One particularly entertaining anecdote regarding Elvis’ desire to stomp out the scourge of illegal drugs concerns the King’s impromptu meeting with President Nixon on December 21, 1970. It was the dawn of a new decade and Elvis was upset. He didn’t like where America was headed—hippies, drugs, the commie threat; in short, he felt, the country was headed straight into the gutter. Determined to do his part, he hopped on a flight to Washington DC to offer his services to the president. On the plane, he scrawled a note describing how he and the president were “as one” on many issues—i.e. “the drug culture, the hippie movement, the SDS [students for a democratic society], Black Panthers, etc..” When the plane landed in DC, he drove straight to the White House to deliver his message. He thought it would be a good idea to go undercover to help win the war on drugs.
When informed of his visitor, Nixon’s initial reaction was to skip the meeting with the swivel-hipped King. Later in the day, however, his aides convinced him that he could use the help in appealing to young people. So the meeting took place later that afternoon.
Elvis was upset when the gift he brought the President—a Colt .45 pistol—was confiscated by the secret service. He quickly cheered up, however, in the president’s midst. Elvis started the conversation by railing against the Beatles and their anti-American spirit and then launched into his pitch. He pleaded for the president to allow him to “do his duty” by bestowing an “Honorary Agent at Large” badge upon him. The president granted the request and was taken aback when—in gratitude—Elvis hugged him.
Over the years that followed, the badge got very little use; occasionally Special Agent Elvis would use it to flag motorists down and warn them that they were speeding or to volunteer to help out at an accident scene. Unfortunately, he wasn’t able to bring down any drug kingpins.
This story, as bizarre and comical as it sounds, is emblematic of the coolest aspects of Elvis Presley’s character. There was no pretense with Elvis; he was passionate! If he saw something that wasn’t to his liking, he tried to do his part to fix it. He got his hands dirty. No matter how deluded, out of his skull high on Demerol and out of touch with reality, he put the pedal to the metal and moved forward to set things right. It’s comically endearing.
Elvis got a bad rap in regard to race. Despite the lack of evidence, pretty much from the get-go, Elvis was accused of being a racist. Somehow an attributed quote got stuck to him from his early days (despite repeated denials) was “The only thing Negroes can do for me is buy my records and shine my shoes.”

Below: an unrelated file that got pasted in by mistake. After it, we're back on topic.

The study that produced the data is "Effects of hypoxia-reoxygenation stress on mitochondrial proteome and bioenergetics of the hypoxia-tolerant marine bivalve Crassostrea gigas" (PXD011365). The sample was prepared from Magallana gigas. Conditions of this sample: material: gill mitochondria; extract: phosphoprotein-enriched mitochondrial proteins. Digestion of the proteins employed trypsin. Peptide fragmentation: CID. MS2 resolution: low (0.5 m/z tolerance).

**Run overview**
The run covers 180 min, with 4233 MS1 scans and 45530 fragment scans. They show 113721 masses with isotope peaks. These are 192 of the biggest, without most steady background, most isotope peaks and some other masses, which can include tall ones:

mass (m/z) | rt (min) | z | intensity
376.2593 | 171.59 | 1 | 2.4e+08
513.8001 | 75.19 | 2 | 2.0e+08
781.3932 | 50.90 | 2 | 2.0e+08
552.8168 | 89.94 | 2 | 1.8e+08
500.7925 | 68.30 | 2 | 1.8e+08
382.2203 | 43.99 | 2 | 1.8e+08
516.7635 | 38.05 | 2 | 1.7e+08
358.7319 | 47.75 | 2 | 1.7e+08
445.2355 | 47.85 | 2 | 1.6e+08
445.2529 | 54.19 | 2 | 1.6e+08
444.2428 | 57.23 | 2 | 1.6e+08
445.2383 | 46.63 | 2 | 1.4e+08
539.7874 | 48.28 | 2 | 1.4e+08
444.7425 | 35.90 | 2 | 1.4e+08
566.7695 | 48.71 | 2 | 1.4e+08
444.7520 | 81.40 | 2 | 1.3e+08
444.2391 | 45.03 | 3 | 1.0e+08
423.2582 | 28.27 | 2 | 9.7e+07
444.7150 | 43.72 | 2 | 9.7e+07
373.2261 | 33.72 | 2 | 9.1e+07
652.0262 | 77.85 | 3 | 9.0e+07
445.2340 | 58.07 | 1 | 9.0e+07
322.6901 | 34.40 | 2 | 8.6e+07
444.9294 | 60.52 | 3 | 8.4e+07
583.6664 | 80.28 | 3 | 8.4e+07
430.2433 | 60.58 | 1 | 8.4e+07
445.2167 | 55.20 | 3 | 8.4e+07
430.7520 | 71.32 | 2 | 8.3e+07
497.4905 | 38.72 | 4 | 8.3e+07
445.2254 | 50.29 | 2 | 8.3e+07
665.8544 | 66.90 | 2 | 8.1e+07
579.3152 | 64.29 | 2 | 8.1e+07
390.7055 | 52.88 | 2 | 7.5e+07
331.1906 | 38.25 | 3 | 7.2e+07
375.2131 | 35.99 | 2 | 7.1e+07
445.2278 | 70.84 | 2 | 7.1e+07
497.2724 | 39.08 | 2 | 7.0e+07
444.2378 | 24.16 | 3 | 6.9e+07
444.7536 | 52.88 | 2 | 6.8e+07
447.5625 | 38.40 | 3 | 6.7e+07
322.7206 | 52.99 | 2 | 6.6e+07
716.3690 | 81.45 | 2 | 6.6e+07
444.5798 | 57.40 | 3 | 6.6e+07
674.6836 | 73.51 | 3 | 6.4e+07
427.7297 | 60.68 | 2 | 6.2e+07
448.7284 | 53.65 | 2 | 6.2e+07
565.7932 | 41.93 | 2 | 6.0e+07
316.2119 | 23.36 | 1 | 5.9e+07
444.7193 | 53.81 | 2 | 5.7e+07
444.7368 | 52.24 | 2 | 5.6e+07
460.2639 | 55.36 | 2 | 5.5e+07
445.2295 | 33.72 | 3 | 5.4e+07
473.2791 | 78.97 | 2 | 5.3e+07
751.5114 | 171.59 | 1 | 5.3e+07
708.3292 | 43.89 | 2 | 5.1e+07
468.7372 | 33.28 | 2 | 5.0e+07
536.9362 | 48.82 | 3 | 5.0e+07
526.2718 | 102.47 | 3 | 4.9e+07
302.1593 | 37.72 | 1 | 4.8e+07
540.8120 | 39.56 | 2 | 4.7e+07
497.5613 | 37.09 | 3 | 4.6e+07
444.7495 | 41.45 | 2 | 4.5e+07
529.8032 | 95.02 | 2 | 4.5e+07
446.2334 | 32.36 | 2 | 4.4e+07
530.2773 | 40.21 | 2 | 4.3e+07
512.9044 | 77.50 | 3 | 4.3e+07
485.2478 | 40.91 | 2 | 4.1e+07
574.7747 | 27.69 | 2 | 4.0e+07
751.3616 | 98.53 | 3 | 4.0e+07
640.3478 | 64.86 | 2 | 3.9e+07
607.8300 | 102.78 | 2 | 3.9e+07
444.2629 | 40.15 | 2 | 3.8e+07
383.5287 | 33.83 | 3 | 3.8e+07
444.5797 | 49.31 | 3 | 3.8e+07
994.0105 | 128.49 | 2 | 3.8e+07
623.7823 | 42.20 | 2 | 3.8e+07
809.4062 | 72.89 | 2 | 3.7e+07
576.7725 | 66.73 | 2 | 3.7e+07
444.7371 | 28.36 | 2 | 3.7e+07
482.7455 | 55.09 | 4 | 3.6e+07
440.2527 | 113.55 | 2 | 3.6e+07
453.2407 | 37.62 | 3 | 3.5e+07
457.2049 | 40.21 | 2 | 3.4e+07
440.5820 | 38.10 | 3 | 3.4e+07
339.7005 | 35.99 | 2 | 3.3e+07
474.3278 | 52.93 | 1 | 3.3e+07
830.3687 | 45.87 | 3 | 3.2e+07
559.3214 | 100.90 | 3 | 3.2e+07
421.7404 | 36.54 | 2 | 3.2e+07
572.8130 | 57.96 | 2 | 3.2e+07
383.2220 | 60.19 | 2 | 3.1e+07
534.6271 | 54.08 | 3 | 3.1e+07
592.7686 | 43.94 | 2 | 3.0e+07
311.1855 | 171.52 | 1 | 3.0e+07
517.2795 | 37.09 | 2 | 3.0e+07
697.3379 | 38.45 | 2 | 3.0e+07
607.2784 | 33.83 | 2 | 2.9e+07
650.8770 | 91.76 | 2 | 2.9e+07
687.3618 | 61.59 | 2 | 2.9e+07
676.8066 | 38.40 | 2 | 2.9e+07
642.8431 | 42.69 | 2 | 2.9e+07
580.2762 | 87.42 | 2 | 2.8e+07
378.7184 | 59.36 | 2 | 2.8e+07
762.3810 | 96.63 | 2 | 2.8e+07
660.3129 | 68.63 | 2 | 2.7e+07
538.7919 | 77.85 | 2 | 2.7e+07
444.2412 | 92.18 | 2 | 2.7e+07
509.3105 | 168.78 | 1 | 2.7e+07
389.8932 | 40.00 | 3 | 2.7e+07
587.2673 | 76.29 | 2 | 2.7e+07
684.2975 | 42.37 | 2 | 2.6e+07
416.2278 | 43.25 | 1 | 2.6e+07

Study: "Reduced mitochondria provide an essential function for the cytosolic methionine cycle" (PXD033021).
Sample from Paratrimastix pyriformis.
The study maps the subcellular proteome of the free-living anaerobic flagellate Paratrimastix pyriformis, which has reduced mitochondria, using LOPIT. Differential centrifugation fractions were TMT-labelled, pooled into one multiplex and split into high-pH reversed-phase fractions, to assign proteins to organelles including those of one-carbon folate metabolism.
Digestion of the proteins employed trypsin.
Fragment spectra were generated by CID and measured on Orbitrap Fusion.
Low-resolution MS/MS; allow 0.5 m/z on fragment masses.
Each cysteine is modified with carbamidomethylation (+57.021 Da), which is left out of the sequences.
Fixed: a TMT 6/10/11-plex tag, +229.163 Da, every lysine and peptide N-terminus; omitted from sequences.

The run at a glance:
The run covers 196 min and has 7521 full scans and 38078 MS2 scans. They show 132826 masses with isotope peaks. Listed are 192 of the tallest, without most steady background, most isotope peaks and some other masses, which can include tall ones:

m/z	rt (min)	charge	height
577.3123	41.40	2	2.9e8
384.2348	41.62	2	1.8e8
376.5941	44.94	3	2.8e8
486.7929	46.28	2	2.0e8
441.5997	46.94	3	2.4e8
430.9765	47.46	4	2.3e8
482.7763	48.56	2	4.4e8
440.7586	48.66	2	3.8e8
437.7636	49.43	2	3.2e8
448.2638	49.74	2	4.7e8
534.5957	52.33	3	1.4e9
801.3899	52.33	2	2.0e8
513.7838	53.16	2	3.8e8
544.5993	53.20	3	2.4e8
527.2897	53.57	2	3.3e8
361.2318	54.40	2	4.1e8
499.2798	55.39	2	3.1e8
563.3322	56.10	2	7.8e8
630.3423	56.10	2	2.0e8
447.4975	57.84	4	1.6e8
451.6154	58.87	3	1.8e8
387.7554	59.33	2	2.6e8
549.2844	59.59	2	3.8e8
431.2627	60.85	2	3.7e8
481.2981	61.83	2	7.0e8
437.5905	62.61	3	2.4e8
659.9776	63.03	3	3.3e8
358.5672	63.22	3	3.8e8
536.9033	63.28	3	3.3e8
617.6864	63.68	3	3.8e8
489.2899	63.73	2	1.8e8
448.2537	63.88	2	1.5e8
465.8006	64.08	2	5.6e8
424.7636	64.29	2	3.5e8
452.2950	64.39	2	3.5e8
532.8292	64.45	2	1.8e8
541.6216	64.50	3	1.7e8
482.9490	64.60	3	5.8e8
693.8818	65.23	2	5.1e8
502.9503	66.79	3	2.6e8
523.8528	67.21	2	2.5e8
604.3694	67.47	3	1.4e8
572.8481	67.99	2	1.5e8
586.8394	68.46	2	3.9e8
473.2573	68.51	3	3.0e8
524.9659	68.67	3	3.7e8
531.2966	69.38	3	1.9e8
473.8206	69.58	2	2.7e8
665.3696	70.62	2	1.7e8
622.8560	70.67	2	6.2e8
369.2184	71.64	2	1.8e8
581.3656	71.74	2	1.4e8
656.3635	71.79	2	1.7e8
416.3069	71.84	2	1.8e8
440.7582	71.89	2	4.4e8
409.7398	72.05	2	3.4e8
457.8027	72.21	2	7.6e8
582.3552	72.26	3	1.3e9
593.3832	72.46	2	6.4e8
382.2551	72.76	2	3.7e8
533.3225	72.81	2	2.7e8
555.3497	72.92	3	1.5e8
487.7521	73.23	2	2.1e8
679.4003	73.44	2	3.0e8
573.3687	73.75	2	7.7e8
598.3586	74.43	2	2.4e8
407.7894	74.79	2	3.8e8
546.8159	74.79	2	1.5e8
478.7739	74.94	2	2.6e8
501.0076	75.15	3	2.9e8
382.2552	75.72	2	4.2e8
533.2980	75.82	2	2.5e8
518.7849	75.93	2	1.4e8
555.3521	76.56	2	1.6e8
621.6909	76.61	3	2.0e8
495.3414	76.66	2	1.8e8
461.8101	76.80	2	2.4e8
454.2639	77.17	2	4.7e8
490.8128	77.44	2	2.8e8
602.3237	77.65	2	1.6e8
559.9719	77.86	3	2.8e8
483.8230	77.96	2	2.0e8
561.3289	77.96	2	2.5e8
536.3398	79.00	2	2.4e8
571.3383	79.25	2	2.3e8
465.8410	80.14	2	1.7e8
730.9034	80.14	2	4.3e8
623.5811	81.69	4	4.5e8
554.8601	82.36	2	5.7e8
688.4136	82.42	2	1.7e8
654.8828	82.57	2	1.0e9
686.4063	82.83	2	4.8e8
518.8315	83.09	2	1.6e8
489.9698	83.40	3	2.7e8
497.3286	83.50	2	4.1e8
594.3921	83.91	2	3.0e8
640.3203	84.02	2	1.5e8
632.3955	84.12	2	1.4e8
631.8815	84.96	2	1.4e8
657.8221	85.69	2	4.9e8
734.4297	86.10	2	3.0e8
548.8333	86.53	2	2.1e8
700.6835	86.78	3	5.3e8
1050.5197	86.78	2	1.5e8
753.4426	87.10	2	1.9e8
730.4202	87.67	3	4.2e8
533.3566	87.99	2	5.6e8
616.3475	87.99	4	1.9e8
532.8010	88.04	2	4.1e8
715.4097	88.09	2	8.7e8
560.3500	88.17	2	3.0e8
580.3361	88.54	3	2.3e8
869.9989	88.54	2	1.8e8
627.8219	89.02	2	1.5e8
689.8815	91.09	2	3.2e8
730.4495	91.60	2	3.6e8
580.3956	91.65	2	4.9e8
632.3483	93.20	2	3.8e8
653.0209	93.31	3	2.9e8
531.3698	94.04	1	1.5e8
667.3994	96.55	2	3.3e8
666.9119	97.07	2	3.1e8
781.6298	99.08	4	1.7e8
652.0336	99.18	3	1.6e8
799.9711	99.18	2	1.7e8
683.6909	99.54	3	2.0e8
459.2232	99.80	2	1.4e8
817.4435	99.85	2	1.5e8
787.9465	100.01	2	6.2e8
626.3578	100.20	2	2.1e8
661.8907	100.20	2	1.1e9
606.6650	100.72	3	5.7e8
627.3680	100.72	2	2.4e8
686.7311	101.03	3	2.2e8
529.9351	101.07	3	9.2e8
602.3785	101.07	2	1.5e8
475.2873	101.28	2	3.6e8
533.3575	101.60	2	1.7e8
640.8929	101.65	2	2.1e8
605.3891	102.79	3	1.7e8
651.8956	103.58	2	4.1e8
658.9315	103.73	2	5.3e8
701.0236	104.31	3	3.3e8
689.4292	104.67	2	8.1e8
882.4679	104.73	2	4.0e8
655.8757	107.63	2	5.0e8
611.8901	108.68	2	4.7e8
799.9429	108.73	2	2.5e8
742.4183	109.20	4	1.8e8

The reality is that Elvis often went out of his way to praise and champion black artists. He referenced how profoundly influenced he was by listening to the “colored” radio station in Memphis as a child. He spoke freely about emulating the black blues and gospel artists he heard growing up, including Arthur Crudup—author and originator of “That’s All Right” (an early single that helped bring Elvis to national prominence). In the press, he went out of his way to say that rock n’roll—a genre in which he was hailed as a pioneer—was essentially rhythm and blues, a type of music that had been around since long before he arrived on the scene.
In the end, Elvis was an embodiment of his times. Just as America left the seeming innocence of the 50’s behind, the transition to the relative modernity of the 60’s and 70’s took their toll on him. For good or ill, he helped America reckon with racial animosity by filtering African-American culture for a larger white audience, perhaps a necessary first step. He was a simple, largely uneducated country boy from the South who sang proudly and beautifully of his passion for the Lord and wholesome, amorous love. He detested the business aspect of show business and was probably too trusting when it came to that part of his career (I didn’t even mention his notoriously iron-fisted manager Colonel Parker).
Elvis was lonely, despite rarely being alone; he was almost always accompanied by his entourage made up of longtime friends (dubbed the Memphis mafia) and family members, people that often didn’t have an interest in saying “no” to his at times extravagant and bizarre whims. But that same insulation of familiarity kept him from progressing as a human and left him vulnerable to the will of others. He was just too valuable a commodity, a cash cow that continues to spew money to this day. He was easier to manipulate when he was practically drooling from the intake of narcotics—which was often the case during the years leading up to his death.
It’s really quite a sad story. The guy was truly a one-of-a kind performer and he brought joy to millions. In the end his death came, like so many addicts, much too early.